- Jaeger LeCoultre: My Reverso is far and away my favorite watch. What a gorgeous, timeless design.
- Comme des Garçons Fragrances: their scents are unique, and really stand out from the pack. I love the original EDP, it smells kind of like cinnamon toothpaste, but in the best possible way
We opened the store back in 2008. Originally we were actually a women’s store with a tiny sprinkling of mens’ merchandise. We opened in May of ’08 to a really strong reception. Our neighborhood in Brooklyn has a pretty vibrant scene for women’s fashion, and business was great straight off the bat.
Then the recession came. And…my God…there was no selling anything to our female customers. In November of ’08, there was crazy apocalyptic talk of the US economy crashing, and everyone held onto their wallets. We nearly went out of business that season.
But, we worked like hell to face the challenge and figure out how to negotiate that rough patch. It became very clear that the classic multi-brand, physical-only store was going the way of the dinosaur. We started our own in-house development and private label line (beginning with shirtings) and we launched our e-commerce site that season. It wasn’t an overnight success, but it got us through some dark days.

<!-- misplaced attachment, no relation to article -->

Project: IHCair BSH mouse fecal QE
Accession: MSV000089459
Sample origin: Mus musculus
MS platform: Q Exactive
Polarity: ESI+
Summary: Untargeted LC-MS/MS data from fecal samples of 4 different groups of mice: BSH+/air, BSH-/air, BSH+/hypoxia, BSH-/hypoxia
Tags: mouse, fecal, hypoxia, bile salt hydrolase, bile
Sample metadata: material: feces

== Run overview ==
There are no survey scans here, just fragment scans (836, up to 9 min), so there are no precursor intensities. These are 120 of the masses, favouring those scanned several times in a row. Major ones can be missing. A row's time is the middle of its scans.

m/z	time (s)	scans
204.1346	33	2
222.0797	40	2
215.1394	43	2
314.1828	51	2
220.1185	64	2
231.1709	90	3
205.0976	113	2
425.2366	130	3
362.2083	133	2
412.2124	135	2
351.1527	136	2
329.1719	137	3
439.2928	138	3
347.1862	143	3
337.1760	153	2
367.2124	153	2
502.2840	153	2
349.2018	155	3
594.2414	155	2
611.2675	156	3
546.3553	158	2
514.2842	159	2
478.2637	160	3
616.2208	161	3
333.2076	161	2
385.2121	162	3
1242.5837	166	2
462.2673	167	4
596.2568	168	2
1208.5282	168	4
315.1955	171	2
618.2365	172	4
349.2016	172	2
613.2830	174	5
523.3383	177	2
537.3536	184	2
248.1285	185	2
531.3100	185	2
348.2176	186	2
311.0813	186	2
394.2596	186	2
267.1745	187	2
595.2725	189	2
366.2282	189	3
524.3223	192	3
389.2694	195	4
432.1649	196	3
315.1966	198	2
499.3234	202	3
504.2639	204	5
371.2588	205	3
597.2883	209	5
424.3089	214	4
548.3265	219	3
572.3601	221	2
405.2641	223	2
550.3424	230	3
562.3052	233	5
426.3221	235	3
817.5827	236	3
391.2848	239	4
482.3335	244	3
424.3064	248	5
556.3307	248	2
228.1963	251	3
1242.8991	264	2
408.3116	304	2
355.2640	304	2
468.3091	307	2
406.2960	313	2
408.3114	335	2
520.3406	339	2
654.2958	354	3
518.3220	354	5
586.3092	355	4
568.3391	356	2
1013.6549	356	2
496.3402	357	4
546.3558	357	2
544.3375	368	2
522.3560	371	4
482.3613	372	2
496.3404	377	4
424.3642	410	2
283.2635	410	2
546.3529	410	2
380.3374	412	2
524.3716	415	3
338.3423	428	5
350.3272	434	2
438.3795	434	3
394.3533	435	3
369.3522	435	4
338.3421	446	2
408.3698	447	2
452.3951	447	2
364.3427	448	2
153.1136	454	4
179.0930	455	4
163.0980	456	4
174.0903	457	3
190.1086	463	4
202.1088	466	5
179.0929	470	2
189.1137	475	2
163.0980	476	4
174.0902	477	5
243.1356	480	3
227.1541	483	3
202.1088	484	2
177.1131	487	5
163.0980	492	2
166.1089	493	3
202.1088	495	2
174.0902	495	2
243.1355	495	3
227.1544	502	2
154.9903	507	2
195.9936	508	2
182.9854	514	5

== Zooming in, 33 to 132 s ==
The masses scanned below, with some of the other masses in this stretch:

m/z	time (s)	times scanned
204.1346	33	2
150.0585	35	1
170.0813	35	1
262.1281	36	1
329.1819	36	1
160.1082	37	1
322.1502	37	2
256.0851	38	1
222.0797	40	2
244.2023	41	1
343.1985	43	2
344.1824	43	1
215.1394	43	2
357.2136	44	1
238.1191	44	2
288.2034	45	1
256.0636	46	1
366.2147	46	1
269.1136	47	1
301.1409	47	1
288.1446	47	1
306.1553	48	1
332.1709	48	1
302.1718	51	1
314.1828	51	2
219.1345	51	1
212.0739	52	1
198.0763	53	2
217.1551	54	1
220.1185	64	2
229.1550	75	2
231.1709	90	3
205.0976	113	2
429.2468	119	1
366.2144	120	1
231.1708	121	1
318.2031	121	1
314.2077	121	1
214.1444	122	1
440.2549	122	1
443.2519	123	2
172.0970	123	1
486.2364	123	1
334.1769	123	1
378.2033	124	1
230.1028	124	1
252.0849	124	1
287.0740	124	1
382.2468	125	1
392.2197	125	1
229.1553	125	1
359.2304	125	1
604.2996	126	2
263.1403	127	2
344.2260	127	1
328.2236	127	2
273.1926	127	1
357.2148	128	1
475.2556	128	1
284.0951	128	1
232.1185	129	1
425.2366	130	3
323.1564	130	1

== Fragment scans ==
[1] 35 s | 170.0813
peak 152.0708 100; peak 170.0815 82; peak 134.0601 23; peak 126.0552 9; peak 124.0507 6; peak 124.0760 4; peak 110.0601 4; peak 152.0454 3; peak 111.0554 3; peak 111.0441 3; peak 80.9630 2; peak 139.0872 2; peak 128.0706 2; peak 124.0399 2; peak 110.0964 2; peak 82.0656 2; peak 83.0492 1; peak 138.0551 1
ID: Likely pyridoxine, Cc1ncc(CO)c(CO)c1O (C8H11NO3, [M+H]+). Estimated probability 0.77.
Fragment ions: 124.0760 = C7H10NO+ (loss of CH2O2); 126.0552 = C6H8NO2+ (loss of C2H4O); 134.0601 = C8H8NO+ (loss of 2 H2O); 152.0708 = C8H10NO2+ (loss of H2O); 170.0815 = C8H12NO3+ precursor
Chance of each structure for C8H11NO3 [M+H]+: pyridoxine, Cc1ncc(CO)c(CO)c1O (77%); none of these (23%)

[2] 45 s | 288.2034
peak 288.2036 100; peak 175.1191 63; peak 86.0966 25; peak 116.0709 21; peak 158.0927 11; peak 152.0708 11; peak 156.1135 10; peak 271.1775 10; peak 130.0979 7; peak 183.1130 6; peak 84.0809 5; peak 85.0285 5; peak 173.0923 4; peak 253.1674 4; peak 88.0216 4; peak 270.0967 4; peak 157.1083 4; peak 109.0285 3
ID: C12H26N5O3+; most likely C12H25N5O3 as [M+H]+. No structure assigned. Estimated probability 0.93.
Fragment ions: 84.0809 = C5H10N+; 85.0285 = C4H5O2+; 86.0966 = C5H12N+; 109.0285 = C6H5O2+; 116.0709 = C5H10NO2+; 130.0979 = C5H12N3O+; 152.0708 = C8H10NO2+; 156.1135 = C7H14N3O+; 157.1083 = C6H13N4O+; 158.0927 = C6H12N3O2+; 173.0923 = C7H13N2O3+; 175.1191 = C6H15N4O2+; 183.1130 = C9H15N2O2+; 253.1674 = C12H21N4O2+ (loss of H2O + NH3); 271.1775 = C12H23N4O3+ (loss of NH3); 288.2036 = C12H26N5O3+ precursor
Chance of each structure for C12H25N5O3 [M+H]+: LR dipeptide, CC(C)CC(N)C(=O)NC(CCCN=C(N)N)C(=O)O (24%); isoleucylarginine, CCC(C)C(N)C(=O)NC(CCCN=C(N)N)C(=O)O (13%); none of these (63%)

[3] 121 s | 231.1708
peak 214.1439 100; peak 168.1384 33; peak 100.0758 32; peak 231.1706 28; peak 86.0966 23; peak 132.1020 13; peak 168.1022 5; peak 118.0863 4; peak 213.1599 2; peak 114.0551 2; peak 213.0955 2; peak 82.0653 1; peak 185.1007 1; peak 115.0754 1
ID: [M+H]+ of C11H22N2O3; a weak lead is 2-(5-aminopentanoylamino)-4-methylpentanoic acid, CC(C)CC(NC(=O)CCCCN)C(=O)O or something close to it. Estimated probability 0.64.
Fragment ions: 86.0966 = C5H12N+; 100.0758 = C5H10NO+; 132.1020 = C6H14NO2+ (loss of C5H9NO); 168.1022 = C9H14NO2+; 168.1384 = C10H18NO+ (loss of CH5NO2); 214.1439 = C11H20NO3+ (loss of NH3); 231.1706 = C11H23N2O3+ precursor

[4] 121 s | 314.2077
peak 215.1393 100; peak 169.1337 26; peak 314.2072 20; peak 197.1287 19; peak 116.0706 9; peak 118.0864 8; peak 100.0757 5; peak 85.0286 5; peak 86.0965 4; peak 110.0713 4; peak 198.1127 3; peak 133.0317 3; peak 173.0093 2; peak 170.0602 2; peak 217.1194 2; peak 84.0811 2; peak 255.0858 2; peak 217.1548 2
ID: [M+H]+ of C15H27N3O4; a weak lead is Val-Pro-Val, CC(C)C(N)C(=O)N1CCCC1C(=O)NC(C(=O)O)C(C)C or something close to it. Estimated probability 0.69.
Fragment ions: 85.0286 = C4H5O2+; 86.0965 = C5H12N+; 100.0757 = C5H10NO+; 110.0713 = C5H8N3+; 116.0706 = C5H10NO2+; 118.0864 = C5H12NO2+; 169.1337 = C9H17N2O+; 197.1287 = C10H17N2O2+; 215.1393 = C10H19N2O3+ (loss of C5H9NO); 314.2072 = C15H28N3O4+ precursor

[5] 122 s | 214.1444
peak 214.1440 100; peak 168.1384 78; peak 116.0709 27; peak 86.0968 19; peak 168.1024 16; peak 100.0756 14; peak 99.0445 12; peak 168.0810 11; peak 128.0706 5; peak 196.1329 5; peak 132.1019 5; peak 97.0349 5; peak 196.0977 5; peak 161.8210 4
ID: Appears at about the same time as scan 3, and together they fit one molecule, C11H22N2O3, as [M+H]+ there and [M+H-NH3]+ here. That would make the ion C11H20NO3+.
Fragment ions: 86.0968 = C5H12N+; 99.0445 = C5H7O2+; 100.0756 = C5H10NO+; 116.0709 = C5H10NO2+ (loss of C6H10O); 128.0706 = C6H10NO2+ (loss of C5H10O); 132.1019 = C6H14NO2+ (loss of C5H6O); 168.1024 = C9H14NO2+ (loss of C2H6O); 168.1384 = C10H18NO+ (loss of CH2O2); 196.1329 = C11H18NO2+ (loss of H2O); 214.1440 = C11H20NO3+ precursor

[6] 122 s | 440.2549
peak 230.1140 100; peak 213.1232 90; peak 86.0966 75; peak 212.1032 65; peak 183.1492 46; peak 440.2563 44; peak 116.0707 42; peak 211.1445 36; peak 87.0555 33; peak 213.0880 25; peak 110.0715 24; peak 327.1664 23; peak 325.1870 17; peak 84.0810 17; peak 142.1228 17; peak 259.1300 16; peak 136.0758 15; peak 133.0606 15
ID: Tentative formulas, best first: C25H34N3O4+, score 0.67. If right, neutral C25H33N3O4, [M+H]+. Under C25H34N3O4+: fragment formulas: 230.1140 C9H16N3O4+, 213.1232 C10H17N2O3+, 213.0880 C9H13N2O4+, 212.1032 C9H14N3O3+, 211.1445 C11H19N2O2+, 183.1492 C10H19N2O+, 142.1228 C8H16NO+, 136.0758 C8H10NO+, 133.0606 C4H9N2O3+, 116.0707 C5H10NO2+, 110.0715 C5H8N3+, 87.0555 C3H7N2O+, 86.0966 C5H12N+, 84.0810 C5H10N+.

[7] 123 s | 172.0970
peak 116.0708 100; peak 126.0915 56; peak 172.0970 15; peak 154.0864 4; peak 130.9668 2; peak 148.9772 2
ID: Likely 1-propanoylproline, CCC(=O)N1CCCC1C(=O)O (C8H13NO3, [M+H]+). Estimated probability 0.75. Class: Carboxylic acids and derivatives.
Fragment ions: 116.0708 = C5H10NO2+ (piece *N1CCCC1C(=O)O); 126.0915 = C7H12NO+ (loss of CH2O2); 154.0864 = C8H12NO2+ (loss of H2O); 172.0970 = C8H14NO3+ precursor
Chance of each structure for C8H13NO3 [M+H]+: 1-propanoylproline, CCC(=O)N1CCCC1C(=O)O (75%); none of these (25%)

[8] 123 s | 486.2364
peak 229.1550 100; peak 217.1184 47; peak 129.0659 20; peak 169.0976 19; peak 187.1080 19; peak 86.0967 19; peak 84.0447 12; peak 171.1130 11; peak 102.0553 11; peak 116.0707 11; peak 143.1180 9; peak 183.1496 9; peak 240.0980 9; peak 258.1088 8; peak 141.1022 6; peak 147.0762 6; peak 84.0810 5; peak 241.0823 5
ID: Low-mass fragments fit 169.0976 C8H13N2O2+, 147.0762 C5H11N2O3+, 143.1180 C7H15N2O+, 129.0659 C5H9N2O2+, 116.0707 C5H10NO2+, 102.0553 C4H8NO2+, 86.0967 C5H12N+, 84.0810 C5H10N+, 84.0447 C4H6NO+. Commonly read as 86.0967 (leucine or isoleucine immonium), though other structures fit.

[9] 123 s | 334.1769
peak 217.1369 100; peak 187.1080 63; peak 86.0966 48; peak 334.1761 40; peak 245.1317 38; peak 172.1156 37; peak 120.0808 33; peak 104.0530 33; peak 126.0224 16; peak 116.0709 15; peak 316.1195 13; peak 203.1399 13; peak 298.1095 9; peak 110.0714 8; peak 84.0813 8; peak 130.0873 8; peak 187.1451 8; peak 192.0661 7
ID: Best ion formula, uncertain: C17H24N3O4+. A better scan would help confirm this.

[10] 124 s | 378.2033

Since then, we’ve worked to grow our in-house and put our “stamp” onto an increasing amount of product categories. We’ve grown from one store to three and from one coast to both coasts. Our customers have been incredibly supportive and loyal, and we’ve worked to honor their attention by creating the best products that we can. So the reception has been great.